Diarrhea means that you have frequent loose or watery bowel movements. The symptoms of diarrhea usually last less than 3 days. Sometimes the diarrhea is gone after just a few hours, but sometimes it lasts as long as 2 weeks. Diarrhea that doesn’t go away after a few days or keeps coming back may be a sign of other medical problems.
Diarrhea takes water from your body. It can cause you to lose too much water, which is called dehydration. This can be a very serious problem, especially for the very young and the very old.
What is the cause?
Nearly everyone gets diarrhea at one time or another. It may be caused by:
Infection with bacteria, viruses, or parasites, such as food poisoning or stomach flu
Drinking water or eating food that has bacteria, viruses or parasites, for example, when you are hiking or camping, or traveling in some countries (such as some parts of Latin America, Africa, the Middle East, or Asia)
Medicine, especially antibiotics
Sensitivity to certain kinds of foods, such as foods high in fats, sugar, fiber, or lactose (the sugar in milk products)
Medical problems such as irritable bowel syndrome
What are the symptoms?
You have loose, unformed bowel movements or more bowel movements than usual for you. You may also have pain or cramping in your belly, fever, or nausea.
How is it diagnosed?
Your healthcare provider will ask about your symptoms and medical history and examine you. Your provider will make sure that you are not getting dehydrated.
Tests may include:
Test of a sample of your bowel movements
Blood or urine tests
You may have tests or scans to check for other possible causes of your symptoms.
How is it treated?
Drink enough clear fluids to keep your urine light yellow in color.
If you have severe diarrhea, your body can lose too much fluid and you can get dehydrated. Dehydration can be very dangerous, especially for children and older adults. You may also be losing minerals that your body needs to keep working normally. Your healthcare provider may recommend an oral rehydration solution (ORS), which is a drink that replaces liquids and minerals. You can buy an ORS at drug and grocery stores. Follow package directions for mixing powders or taking frozen products. Drink small amounts over several hours if you have vomiting along with diarrhea.
If you donâ€™t have an ORS, you can drink clear broth or water mixed with fruit juice. These are easy for your body to absorb. Avoid concentrated fruit juices, dark sodas, milk, and milk products. They are not as easily absorbed and usually have too much sugar.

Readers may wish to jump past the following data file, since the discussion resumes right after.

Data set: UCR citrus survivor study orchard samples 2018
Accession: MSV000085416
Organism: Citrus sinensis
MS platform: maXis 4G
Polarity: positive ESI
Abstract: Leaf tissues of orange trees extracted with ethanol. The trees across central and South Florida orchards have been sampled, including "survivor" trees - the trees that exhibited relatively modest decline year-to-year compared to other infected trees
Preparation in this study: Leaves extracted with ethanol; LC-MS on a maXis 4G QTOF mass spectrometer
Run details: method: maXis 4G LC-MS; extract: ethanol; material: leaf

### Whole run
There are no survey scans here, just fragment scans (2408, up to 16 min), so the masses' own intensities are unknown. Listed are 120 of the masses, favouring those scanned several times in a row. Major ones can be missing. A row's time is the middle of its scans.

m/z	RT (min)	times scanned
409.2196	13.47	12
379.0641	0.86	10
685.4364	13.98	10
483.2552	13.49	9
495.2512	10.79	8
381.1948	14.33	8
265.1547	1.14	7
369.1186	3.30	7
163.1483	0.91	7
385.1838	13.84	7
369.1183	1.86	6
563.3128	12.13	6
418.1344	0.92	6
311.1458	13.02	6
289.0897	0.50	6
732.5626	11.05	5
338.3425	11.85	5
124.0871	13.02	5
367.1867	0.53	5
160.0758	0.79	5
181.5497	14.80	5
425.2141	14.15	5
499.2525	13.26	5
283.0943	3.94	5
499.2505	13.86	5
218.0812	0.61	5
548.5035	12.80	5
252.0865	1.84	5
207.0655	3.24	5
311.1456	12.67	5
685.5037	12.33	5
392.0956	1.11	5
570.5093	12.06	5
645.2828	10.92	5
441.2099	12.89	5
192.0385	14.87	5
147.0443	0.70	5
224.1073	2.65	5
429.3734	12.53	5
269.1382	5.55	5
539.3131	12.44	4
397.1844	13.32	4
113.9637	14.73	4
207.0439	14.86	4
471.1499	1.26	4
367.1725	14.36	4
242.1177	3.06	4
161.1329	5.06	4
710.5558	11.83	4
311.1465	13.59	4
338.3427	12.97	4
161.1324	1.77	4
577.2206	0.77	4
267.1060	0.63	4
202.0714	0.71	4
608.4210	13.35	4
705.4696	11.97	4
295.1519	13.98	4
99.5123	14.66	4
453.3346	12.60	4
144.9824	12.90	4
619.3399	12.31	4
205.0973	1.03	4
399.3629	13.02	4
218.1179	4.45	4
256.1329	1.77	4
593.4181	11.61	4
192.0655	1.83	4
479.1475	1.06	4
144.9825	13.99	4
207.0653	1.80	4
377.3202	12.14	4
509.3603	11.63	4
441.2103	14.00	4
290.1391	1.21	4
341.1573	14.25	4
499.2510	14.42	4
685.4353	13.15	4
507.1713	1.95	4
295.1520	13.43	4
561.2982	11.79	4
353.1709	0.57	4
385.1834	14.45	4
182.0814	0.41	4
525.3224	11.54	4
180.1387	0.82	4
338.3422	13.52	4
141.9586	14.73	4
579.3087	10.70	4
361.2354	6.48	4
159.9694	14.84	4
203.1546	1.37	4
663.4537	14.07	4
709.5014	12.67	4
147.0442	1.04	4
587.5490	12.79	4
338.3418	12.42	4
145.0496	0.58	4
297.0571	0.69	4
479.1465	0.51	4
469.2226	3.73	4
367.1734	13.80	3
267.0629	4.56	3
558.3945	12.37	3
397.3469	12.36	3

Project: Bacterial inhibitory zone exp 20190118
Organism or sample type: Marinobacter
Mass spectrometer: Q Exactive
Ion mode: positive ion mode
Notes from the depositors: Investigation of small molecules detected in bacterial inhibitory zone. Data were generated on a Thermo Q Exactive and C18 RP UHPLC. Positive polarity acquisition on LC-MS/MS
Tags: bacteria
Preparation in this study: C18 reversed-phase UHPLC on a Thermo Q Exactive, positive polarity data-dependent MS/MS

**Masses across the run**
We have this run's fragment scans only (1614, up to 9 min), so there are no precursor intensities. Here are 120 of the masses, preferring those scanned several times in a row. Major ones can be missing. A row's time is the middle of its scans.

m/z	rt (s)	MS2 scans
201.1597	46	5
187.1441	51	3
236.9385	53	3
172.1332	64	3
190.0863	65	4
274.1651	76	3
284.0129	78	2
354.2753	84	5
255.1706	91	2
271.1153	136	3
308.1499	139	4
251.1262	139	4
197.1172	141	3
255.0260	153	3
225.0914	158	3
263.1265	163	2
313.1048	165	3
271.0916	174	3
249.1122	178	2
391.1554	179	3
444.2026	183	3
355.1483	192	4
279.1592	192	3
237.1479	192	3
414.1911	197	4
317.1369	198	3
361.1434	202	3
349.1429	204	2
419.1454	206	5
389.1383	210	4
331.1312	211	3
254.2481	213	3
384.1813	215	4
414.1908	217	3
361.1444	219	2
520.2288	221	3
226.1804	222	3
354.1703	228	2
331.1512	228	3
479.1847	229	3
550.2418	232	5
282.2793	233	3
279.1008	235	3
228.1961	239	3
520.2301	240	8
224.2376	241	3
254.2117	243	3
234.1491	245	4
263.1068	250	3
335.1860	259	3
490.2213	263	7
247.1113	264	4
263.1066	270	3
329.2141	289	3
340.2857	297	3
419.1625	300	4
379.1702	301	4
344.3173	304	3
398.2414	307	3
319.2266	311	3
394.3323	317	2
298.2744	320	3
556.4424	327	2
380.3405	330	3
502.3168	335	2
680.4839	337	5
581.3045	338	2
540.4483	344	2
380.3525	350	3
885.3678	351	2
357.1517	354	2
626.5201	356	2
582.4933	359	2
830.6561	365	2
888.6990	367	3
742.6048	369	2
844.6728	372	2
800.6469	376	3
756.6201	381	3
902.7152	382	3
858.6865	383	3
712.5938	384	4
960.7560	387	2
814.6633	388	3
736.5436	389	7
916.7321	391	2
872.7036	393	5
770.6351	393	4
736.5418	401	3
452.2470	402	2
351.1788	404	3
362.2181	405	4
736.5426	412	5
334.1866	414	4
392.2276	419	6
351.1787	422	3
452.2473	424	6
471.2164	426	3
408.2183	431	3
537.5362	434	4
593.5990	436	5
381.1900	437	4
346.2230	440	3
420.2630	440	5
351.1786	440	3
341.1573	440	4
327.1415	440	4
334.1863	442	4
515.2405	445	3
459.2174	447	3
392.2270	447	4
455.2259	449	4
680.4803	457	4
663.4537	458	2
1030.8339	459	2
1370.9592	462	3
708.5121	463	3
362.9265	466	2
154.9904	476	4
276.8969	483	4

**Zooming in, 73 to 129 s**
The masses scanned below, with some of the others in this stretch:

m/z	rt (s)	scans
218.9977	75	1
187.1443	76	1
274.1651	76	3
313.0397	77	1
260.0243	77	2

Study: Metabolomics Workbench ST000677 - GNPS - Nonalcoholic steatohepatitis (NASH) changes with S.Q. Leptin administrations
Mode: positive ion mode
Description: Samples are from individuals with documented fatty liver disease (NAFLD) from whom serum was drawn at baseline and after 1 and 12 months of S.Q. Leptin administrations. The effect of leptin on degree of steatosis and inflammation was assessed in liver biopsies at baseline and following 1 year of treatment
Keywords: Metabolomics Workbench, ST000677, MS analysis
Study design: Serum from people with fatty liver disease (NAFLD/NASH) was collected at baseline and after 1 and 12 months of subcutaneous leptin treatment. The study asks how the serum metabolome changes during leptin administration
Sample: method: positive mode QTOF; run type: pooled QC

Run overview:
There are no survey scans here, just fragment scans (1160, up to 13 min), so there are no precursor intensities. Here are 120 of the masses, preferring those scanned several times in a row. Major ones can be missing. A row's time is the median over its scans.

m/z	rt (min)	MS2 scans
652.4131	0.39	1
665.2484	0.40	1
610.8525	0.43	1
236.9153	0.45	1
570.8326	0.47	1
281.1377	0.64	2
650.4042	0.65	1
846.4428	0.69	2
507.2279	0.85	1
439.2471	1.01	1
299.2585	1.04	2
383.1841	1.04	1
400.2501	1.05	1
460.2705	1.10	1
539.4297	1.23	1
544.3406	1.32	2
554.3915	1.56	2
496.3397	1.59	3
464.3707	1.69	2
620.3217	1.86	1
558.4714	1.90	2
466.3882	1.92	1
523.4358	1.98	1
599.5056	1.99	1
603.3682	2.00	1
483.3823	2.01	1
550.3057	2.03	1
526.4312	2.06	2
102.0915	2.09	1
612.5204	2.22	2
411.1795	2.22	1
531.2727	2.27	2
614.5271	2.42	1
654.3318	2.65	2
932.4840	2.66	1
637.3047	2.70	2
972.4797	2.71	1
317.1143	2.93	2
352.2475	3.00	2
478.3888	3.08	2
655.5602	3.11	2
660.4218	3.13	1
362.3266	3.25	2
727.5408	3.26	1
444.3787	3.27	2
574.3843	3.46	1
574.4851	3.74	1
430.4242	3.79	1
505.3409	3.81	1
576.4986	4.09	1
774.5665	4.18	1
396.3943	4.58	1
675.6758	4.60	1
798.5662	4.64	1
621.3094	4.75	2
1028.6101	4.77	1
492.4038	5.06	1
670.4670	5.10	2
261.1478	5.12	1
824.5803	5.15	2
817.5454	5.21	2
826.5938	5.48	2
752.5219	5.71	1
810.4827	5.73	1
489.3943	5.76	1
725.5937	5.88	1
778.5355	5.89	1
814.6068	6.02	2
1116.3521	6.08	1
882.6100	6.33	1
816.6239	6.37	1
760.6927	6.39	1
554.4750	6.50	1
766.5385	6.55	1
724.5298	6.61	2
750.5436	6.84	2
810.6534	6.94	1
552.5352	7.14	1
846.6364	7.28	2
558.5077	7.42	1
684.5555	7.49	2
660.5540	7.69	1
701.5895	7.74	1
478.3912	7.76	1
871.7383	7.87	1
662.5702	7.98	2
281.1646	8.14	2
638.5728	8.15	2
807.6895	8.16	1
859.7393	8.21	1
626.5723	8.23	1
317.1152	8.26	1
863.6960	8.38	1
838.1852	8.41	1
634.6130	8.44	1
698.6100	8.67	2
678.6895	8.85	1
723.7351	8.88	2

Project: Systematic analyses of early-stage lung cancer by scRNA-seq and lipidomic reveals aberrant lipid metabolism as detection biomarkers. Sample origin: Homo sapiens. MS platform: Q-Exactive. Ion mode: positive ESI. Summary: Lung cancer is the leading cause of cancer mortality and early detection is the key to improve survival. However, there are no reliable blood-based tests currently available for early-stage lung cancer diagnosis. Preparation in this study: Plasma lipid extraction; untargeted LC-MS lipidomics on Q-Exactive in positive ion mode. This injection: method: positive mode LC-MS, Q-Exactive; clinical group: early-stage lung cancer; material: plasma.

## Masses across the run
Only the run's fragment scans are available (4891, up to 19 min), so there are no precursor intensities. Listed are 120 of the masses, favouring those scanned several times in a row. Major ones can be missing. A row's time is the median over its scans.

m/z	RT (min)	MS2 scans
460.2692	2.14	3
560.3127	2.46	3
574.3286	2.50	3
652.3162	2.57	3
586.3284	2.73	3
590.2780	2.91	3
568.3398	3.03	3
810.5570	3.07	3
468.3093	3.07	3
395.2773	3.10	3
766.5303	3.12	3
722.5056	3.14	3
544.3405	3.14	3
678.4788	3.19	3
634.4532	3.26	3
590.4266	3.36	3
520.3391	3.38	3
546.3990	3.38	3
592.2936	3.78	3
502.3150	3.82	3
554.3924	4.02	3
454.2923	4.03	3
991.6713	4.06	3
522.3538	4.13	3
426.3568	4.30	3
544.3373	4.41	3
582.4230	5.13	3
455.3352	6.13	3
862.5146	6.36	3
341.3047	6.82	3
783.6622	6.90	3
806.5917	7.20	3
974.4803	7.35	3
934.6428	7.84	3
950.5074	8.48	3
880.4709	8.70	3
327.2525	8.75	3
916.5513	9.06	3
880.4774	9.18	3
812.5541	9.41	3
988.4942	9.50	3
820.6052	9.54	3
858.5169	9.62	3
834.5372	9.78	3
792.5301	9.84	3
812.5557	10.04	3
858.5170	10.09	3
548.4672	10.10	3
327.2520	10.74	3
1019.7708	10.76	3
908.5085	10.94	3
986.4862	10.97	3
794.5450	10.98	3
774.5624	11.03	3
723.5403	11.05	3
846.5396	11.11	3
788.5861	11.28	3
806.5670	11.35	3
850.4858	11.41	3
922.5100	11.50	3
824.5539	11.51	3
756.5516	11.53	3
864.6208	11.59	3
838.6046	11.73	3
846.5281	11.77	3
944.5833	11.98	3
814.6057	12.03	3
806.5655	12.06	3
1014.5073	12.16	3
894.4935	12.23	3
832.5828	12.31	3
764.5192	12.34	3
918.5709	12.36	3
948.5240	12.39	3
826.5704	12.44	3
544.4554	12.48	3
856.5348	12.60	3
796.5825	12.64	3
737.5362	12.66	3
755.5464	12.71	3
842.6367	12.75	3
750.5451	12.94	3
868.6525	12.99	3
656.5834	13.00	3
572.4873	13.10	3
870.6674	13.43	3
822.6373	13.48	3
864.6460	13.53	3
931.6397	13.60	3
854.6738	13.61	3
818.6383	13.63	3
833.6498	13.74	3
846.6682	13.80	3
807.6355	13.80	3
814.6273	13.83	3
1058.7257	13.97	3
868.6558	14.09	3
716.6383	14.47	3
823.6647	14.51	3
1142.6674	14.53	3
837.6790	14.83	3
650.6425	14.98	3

Your provider may prescribe an antibiotic if your diarrhea is caused by bacteria or parasites.
If you are already taking an antibiotic for another illness and it seems to be causing the diarrhea, your provider may ask you to stop taking that antibiotic. You may be given a different antibiotic to treat the other illness.
How can I take care of myself?
Follow the full course of treatment prescribed by your healthcare provider. In addition:
Rest your stomach and bowel but make sure that you keep getting liquids. You can do this by not eating anything and by drinking clear liquids only. Clear liquids include water, weak tea, fruit juice mixed half and half with water, Jell-O, or clear soft drinks without caffeine (like lemon-lime soda). Stir soda until the bubbles are gone.
Avoid liquids that are acidic, like orange juice, or caffeinated, like coffee.
You may eat soft, plain foods. Good choices are soda crackers, toast, plain noodles, or rice, cooked cereal, applesauce, and bananas. Eat small amounts slowly and avoid foods that are hard to digest or may irritate your stomach, such as foods with acid (like tomatoes or oranges), spicy or fatty food, meats, and raw vegetables. You may be able to go back to your normal diet in a few days.
If you have cramps or belly pain, it may help to put a hot water bottle or heating pad on your belly. Cover the hot water bottle with a towel or set the heating pad on low so you donâ€™t burn your skin.
Donâ€™t take aspirin, ibuprofen, or other nonsteroidal anti-inflammatory drugs (NSAIDS) without checking first with your healthcare provider. NSAIDs, such as ibuprofen, naproxen, and aspirin, may cause stomach bleeding and other problems. These risks increase with age. Read the label and take as directed. Unless recommended by your healthcare provider, you should not take this medicine for more than 10 days.
You can buy nonprescription medicine to treat diarrhea at the drugstore. If you use it, make sure you use only the dose recommended on the package. Donâ€™t use the medicine for more than 2 days without checking with your healthcare provider. If you have chronic health problems, always check with your provider before you use any medicine for diarrhea.
How can I help prevent diarrhea?
Some things you can do to help prevent getting diarrhea are:
Always wash your hands with soap and warm water after you use the restroom or change a diaper.
Wash your hands with soap and warm water often while preparing foods and before you eat.
Serve food right after it has been cooked or reheated. Refrigerate food promptly after meals.
If you are traveling to foreign countries, drink only bottled water, soft drinks, and drinks made with boiled water (such as coffee or tea). Do not eat raw fruits, vegetables, or meats. Do not eat food from street vendors. Talk to your healthcare provider before your trip. There may be medicines that you can take with you to prevent or treat travelerâ€™s diarrhea.
Developed by RelayHealth.
Adult Advisor 2015.1 published by RelayHealth. Last modified: 2014-10-20 Last reviewed: 2014-10-20
This content is reviewed periodically and is subject to change as new health information becomes available. The information is intended to inform and educate and is not a replacement for medical evaluation, advice, diagnosis or treatment by a healthcare professional.